The threat to world heritage is changing

The Middle East's situation might be slowly improving, but old certainties are being shattered in the ongoing fight to preserve the world's most precious sites

A statue wrapped up for protection in the Ukrainian city of Lviv. AFP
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The end of the Second World War was perhaps the strangest, most tragic phase of the conflict, as jubilation mixed with understanding of the true extent of the epoch-defining horror that had taken place during just six years.

It was also very complicated, involving many agonised decisions. After a conflict that broke so many norms, Allied powers had the difficult task of striking a balance between mercy and force to make clear that the Axis had well and truly lost. For the US, dropping nuclear bombs on Hiroshima and Nagasaki in Japan was the answer. In Europe, Britain led campaigns to firebomb the German city of Dresden, sometimes known as the “terror bombing”, which almost totally destroyed the city in just three days.

Both strategies remain controversial to this day, largely because of the number of civilians killed and injured. More than 100,000 people are thought to have died in Hiroshima and Nagasaki. Upper estimates put the total number of dead in Dresden at 250,000.

As well as the human cost, the campaigns are also controversial for what they did to world heritage. Dresden was a medieval-era city of significant architectural and cultural importance. Constructed largely from wood, almost none of it survived. Hiroshima and Nagasaki were similar. Former US secretary of war Henry Stimson is credited with stopping the same happening to Kyoto, a city that today has 17 World Heritage Sites. He cited its cultural significance as a key reason for sparing it.

That one decision taken by Mr Stimson and the actions of those who have worked to preserve heritage over the years since are celebrated today, on International Day For Monuments and Sites, which was established in 1982 by Unesco, the UN’s cultural heritage body.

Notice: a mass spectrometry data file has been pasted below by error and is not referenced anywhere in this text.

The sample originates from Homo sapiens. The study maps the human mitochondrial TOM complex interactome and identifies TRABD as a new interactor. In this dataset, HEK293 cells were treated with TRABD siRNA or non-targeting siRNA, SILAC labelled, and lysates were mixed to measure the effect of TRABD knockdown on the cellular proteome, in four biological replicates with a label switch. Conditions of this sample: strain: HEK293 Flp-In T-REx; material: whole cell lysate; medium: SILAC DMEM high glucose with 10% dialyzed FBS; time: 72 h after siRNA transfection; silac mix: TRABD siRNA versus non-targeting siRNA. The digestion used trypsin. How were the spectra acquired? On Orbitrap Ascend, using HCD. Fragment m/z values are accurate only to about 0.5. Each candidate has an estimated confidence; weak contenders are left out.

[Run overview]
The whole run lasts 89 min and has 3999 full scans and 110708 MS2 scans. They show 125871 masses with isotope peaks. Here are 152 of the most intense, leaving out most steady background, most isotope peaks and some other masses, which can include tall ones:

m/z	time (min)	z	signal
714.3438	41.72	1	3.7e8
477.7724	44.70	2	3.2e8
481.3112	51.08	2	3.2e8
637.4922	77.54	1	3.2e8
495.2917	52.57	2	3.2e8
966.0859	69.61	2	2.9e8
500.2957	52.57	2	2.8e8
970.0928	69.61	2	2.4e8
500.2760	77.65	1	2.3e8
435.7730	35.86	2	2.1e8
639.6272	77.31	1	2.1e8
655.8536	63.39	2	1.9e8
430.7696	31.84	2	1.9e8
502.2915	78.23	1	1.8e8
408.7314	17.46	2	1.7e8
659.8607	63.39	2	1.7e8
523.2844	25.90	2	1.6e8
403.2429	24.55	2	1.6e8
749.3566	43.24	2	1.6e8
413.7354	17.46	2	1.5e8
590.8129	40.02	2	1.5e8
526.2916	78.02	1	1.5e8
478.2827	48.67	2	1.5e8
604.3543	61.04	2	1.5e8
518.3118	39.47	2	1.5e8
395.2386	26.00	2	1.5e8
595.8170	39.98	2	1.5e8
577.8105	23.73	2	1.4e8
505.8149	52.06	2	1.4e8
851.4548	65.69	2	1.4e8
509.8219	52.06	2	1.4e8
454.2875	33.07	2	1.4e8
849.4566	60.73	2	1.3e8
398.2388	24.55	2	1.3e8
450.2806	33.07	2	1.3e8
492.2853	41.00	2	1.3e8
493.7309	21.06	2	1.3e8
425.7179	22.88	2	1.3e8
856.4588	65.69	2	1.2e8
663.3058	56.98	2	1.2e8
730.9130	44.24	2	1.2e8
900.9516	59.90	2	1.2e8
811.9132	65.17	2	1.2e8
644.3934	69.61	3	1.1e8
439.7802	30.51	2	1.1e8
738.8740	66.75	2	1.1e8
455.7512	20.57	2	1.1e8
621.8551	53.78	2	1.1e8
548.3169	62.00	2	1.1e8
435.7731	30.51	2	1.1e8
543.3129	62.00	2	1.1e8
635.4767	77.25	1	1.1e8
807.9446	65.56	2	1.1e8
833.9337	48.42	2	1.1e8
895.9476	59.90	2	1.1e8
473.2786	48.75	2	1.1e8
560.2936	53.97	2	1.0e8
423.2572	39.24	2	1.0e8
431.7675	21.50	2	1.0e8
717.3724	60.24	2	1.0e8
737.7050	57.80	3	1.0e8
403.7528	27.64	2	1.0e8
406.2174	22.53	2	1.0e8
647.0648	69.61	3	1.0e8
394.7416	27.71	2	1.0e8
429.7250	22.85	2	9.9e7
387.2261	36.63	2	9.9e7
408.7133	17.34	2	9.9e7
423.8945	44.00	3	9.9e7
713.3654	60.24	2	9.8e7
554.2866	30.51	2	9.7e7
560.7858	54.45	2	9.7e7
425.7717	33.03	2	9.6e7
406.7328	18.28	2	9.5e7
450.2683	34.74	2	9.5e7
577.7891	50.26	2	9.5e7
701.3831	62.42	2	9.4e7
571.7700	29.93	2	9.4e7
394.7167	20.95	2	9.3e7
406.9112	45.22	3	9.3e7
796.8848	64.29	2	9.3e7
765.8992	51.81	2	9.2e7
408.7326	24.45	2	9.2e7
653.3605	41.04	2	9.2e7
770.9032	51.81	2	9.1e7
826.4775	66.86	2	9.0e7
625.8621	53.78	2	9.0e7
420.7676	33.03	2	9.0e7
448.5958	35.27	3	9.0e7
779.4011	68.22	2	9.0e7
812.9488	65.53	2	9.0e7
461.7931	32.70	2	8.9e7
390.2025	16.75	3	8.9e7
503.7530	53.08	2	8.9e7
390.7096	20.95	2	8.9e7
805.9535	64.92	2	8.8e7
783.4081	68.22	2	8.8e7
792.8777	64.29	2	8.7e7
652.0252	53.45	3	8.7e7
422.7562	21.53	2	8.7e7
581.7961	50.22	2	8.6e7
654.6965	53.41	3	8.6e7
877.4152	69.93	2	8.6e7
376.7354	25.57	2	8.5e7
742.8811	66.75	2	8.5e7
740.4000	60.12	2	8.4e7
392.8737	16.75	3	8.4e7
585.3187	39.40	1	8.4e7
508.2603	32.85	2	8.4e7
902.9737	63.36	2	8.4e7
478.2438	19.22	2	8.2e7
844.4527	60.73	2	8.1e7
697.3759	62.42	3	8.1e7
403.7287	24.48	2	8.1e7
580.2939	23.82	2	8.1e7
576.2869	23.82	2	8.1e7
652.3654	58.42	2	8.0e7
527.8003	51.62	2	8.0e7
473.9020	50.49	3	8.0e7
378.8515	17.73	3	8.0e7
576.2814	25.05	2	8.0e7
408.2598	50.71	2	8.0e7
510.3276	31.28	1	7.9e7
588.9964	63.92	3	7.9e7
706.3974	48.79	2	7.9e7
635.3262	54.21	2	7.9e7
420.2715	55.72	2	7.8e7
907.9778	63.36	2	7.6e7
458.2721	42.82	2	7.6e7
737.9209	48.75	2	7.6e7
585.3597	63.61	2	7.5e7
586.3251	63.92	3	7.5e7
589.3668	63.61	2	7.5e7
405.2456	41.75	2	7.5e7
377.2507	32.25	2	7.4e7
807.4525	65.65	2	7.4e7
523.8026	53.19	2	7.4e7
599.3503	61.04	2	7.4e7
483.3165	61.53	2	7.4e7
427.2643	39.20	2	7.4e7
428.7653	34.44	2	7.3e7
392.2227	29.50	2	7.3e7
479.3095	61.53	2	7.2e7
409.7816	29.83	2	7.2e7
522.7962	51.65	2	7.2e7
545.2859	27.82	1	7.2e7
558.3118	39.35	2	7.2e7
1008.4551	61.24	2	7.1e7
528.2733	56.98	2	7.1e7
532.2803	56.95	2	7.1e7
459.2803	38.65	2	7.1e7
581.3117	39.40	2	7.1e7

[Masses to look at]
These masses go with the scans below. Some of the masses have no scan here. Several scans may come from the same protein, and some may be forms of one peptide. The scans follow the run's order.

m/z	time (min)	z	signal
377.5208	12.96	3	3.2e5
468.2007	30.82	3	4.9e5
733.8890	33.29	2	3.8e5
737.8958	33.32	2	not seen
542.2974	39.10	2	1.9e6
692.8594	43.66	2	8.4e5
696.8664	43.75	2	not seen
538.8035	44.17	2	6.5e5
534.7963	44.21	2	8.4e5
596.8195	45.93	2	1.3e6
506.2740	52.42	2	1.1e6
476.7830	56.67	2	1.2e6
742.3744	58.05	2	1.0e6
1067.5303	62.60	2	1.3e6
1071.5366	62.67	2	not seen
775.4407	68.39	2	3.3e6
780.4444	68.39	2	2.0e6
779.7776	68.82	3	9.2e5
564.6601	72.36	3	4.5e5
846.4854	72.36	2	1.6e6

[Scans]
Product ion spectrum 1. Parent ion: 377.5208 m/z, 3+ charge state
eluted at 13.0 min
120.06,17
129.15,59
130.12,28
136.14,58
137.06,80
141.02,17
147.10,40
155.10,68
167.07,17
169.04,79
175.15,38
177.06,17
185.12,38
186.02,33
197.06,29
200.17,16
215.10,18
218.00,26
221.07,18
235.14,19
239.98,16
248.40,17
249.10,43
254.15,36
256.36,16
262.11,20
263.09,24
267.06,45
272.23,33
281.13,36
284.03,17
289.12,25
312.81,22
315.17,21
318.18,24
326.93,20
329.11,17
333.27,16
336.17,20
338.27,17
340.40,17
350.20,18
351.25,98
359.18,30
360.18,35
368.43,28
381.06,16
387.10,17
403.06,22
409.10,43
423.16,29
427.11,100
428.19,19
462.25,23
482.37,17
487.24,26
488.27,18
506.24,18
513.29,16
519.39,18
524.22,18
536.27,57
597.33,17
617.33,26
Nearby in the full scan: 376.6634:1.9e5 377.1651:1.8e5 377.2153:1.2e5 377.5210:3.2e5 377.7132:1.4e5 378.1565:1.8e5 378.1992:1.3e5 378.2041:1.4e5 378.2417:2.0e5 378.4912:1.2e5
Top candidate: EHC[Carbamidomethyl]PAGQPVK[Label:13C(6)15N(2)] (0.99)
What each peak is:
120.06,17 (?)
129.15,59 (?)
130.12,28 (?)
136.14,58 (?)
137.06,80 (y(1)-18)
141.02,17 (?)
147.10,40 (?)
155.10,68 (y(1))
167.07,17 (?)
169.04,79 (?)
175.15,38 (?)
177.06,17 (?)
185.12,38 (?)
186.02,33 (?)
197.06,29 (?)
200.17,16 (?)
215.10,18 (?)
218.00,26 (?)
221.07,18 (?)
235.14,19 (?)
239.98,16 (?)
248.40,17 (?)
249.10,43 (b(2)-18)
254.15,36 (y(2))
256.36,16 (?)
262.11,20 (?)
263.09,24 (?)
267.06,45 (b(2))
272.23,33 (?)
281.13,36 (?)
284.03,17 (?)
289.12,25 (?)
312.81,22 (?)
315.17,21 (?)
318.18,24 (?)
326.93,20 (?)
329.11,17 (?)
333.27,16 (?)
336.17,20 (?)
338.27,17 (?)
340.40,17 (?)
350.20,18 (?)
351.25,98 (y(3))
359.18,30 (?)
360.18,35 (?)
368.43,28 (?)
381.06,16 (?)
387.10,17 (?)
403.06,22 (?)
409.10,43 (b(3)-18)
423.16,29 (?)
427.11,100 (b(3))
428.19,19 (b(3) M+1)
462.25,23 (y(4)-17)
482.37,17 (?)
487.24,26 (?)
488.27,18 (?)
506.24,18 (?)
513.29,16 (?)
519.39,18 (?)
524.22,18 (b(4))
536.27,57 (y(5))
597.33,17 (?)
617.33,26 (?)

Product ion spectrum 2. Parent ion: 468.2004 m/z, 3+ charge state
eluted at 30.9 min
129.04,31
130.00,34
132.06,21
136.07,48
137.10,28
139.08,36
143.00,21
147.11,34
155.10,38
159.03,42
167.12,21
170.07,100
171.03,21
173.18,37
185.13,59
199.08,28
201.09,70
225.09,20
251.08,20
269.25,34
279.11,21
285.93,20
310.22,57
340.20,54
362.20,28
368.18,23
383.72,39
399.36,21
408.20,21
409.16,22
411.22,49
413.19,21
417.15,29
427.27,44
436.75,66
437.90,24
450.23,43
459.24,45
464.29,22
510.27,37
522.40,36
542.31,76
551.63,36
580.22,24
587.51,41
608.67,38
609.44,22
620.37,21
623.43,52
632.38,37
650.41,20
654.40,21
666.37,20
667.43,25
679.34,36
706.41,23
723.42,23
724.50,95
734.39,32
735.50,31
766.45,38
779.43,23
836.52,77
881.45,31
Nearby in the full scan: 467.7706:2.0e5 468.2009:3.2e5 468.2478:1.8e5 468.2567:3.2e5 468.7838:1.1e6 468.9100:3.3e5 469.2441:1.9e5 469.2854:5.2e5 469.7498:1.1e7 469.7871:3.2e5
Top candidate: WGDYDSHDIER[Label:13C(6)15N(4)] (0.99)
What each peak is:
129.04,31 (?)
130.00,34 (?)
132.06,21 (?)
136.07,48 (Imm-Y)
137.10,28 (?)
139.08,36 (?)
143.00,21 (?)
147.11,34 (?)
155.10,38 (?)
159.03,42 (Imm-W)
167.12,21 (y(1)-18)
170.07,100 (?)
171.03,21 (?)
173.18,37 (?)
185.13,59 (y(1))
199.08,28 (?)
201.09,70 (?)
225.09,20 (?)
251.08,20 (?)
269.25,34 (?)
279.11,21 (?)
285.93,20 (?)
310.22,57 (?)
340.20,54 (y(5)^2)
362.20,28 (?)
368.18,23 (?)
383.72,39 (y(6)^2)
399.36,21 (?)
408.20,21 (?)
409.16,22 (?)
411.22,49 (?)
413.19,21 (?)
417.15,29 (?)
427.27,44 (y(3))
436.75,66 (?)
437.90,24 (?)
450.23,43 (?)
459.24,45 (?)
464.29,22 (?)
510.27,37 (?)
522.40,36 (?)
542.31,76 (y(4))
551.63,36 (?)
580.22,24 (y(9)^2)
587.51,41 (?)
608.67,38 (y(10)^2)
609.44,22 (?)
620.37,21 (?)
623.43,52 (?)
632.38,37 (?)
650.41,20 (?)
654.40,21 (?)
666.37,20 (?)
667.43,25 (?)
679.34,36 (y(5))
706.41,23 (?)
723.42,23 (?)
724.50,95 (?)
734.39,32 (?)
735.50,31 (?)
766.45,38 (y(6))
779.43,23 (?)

These individuals and organisations deserve this recognition. They protect not just buildings, but the memories associated with them and the identities they underpin.

In recent years, their work has been desperately needed in the Middle East. Conflict, particularly in Iraq and Syria, has destroyed many of the remnants of some of the world’s most ancient societies. Examples include the Temple of Bel at Palymra in Syria, which was blown up by ISIS in 2016, and, in Iraq, the 12th-century Al Nouri Mosque in Mosul. On a more mundane level, lax legal protection, air pollution, poor urban planning and theft affect them even more.

But progress is being made, and the outlook in 2022, while not perfect, is certainly better than it has been in recent years. Reconstruction is well under way in Al Nouri Mosque, and the destruction of the Temple of Bel has led to innovative projects to reconstitute and preserve the building and its artefacts digitally, techniques that can now be used around the globe.

That is not true for other regions, including ones whose worst days of destruction were thought to be behind them. Ukraine, the site of the biggest European conflict since the Second World War, has seven World Heritage Sites, and fighting is taking place in many of its historic cities, including Kyiv, Kharkiv and Chernihiv. Russia, a signatory of the Unesco 1954 Hague Convention for the Protection of Cultural Property in the Event of Armed Conflict and which experienced its own devastating destruction during the Second World War, has a legal and moral duty to protect it.

As conflicts rage, instability spreads and environmental crises intensify across the globe, it is important as ever to protect the many millions, if not billions of people who live under increasing threat. Today, it is also important to remember the preciousness of sites that have been comforting and inspiring the world both in war and peace, sometimes for thousands of years, and which today are equally threatened by the same dangers.

Published: April 18, 2022, 3:00 AM